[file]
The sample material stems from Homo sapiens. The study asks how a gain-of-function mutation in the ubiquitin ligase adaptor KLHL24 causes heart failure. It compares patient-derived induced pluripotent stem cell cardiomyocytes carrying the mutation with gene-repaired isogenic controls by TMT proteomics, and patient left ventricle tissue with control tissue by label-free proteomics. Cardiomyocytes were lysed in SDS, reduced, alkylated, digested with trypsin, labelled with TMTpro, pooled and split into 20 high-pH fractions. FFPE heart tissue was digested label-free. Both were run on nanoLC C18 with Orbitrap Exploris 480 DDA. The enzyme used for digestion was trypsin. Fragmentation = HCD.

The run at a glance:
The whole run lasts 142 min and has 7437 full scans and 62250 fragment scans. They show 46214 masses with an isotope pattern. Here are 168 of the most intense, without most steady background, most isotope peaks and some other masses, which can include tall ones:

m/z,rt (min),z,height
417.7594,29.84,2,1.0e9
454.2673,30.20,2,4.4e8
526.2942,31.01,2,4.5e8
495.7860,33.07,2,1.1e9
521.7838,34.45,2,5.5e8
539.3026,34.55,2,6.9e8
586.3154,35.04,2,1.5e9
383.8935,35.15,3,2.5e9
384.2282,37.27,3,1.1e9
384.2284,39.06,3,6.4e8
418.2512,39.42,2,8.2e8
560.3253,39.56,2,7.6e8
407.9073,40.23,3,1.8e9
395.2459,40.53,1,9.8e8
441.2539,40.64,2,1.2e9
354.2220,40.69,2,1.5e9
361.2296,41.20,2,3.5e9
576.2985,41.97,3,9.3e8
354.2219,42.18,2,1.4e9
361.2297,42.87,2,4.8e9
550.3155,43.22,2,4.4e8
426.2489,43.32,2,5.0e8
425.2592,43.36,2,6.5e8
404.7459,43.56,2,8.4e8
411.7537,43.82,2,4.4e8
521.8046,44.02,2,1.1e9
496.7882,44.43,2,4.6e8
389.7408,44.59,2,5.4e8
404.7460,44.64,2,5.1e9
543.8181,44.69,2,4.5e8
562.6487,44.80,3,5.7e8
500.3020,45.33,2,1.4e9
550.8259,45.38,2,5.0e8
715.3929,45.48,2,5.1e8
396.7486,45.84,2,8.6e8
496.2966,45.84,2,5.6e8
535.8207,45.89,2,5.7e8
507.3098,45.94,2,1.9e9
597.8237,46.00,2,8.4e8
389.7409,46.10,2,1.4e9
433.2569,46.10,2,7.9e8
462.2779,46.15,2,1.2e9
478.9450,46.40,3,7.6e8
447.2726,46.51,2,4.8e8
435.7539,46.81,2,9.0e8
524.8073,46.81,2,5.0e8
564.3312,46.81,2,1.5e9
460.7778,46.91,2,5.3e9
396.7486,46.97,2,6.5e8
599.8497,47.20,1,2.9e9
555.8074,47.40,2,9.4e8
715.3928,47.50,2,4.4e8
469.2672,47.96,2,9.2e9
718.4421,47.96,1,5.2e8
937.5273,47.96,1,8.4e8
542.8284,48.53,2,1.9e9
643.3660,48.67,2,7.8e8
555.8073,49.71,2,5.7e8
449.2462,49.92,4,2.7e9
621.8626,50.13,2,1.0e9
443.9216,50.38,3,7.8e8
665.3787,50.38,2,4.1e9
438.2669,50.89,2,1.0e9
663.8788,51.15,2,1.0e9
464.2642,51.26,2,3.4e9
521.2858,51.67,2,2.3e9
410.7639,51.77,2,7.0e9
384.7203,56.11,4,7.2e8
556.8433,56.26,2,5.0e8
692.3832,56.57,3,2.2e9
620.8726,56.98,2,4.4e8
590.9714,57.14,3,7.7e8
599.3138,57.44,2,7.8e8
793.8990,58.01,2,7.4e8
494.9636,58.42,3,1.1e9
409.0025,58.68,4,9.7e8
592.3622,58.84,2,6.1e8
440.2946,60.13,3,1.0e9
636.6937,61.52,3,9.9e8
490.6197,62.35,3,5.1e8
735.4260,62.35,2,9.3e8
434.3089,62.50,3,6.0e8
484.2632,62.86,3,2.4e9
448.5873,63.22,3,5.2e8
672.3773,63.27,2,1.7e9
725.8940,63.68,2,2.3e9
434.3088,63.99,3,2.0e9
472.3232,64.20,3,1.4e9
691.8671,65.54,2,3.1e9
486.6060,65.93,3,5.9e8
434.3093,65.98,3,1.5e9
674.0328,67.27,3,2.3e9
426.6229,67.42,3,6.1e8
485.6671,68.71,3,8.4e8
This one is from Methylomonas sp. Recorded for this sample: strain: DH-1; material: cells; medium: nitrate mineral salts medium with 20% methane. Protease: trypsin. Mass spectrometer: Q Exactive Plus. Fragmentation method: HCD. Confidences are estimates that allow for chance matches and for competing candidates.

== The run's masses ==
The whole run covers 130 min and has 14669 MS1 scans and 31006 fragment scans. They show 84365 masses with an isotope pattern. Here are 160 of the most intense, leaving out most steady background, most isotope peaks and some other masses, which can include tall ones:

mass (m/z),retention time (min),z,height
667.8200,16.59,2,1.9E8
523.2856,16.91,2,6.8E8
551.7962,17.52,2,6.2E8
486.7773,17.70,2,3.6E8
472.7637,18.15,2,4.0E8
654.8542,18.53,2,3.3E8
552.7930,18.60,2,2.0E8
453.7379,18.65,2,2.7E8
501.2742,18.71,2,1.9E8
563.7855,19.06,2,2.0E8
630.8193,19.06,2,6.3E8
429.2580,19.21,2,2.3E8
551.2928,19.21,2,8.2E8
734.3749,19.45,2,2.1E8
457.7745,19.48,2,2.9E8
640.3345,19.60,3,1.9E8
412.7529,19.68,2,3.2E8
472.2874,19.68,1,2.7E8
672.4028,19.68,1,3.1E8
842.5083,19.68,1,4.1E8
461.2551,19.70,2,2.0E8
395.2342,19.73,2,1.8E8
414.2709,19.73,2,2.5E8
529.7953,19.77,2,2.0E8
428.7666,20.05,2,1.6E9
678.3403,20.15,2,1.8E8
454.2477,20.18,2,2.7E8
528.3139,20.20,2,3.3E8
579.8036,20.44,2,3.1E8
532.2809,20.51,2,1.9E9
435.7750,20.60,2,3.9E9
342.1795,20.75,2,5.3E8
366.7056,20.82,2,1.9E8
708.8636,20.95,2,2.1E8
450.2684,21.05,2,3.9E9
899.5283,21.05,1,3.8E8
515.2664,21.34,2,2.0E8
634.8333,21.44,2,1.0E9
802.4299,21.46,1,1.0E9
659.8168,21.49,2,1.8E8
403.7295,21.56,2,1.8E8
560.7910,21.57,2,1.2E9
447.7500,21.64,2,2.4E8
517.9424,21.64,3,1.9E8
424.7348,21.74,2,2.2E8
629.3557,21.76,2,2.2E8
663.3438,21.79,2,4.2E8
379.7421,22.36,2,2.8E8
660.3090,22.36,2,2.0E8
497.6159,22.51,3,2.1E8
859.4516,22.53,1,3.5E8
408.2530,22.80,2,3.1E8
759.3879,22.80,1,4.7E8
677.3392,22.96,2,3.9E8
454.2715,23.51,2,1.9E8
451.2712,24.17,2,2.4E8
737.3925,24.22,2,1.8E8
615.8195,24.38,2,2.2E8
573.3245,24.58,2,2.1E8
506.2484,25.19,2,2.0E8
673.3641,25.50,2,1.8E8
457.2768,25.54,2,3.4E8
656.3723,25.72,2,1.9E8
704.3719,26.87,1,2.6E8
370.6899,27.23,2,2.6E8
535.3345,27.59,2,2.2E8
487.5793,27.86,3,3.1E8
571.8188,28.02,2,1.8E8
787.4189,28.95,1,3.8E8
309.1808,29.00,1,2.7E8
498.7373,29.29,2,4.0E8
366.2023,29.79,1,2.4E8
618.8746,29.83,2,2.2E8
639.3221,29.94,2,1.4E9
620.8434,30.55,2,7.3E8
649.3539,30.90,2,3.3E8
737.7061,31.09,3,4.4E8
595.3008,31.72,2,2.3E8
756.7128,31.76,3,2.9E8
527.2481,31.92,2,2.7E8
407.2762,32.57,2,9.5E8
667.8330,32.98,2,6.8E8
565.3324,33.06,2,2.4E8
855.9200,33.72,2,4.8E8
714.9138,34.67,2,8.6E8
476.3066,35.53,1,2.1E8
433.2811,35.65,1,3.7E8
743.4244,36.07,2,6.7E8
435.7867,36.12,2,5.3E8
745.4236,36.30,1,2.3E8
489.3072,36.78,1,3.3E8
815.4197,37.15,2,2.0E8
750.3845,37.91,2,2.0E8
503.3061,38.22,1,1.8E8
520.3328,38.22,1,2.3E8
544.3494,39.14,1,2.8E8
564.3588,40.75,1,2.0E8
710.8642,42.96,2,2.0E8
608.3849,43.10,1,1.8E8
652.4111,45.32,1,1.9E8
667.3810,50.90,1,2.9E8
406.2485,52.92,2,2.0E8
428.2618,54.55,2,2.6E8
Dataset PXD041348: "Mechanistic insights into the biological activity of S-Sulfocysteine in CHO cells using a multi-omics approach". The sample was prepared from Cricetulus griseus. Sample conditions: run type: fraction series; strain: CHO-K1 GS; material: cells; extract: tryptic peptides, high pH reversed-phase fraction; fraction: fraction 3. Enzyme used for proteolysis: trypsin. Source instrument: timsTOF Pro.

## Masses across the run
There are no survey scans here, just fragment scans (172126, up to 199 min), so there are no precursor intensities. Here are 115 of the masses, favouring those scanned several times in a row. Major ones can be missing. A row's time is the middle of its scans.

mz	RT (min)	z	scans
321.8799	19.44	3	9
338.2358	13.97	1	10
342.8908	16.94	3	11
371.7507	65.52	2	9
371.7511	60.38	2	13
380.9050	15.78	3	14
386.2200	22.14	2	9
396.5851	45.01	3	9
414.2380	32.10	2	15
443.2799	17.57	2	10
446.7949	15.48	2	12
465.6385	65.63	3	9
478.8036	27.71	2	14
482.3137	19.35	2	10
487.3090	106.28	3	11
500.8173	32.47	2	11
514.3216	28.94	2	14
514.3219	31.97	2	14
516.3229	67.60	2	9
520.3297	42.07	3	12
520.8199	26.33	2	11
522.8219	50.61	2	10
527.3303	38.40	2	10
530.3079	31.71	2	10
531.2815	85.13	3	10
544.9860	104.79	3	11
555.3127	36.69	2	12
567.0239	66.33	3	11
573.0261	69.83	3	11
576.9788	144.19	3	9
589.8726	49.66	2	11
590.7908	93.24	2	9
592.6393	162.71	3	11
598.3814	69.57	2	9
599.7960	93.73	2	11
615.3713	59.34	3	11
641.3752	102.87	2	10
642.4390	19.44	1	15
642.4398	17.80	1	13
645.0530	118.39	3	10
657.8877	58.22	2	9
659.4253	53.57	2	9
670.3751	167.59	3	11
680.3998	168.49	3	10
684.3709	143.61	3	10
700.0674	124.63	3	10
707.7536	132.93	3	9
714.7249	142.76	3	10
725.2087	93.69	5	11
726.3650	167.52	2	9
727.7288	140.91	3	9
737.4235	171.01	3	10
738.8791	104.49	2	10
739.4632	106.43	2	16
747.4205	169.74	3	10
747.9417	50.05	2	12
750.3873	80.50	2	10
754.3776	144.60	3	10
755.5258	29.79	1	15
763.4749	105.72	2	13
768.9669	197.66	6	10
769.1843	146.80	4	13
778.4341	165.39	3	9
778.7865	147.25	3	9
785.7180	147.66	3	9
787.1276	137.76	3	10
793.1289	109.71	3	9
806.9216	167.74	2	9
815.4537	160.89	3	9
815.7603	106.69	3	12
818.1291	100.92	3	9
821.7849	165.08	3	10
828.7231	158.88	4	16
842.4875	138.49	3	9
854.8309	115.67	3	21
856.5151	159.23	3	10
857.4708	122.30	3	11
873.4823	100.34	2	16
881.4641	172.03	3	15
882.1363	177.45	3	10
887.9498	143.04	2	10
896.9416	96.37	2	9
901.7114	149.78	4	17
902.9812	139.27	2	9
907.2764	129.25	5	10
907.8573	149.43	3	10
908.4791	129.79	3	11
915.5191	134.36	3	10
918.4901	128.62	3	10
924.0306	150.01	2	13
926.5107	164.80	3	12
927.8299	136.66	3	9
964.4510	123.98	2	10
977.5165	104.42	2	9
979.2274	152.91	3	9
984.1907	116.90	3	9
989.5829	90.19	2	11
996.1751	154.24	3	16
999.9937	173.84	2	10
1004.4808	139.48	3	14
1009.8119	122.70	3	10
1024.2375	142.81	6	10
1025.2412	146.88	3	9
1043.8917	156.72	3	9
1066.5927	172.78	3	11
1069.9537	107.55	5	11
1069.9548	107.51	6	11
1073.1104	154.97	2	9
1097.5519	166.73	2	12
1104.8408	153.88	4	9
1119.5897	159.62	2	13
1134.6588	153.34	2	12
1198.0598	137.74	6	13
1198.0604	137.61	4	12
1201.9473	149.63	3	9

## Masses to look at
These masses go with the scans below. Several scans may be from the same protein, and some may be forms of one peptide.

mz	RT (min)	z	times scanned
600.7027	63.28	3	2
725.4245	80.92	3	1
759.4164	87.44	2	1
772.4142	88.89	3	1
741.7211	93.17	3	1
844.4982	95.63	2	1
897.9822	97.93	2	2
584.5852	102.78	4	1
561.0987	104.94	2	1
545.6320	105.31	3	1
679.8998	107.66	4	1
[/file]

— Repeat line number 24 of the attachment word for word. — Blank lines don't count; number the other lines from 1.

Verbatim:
361.2297,42.87,2,4.8e9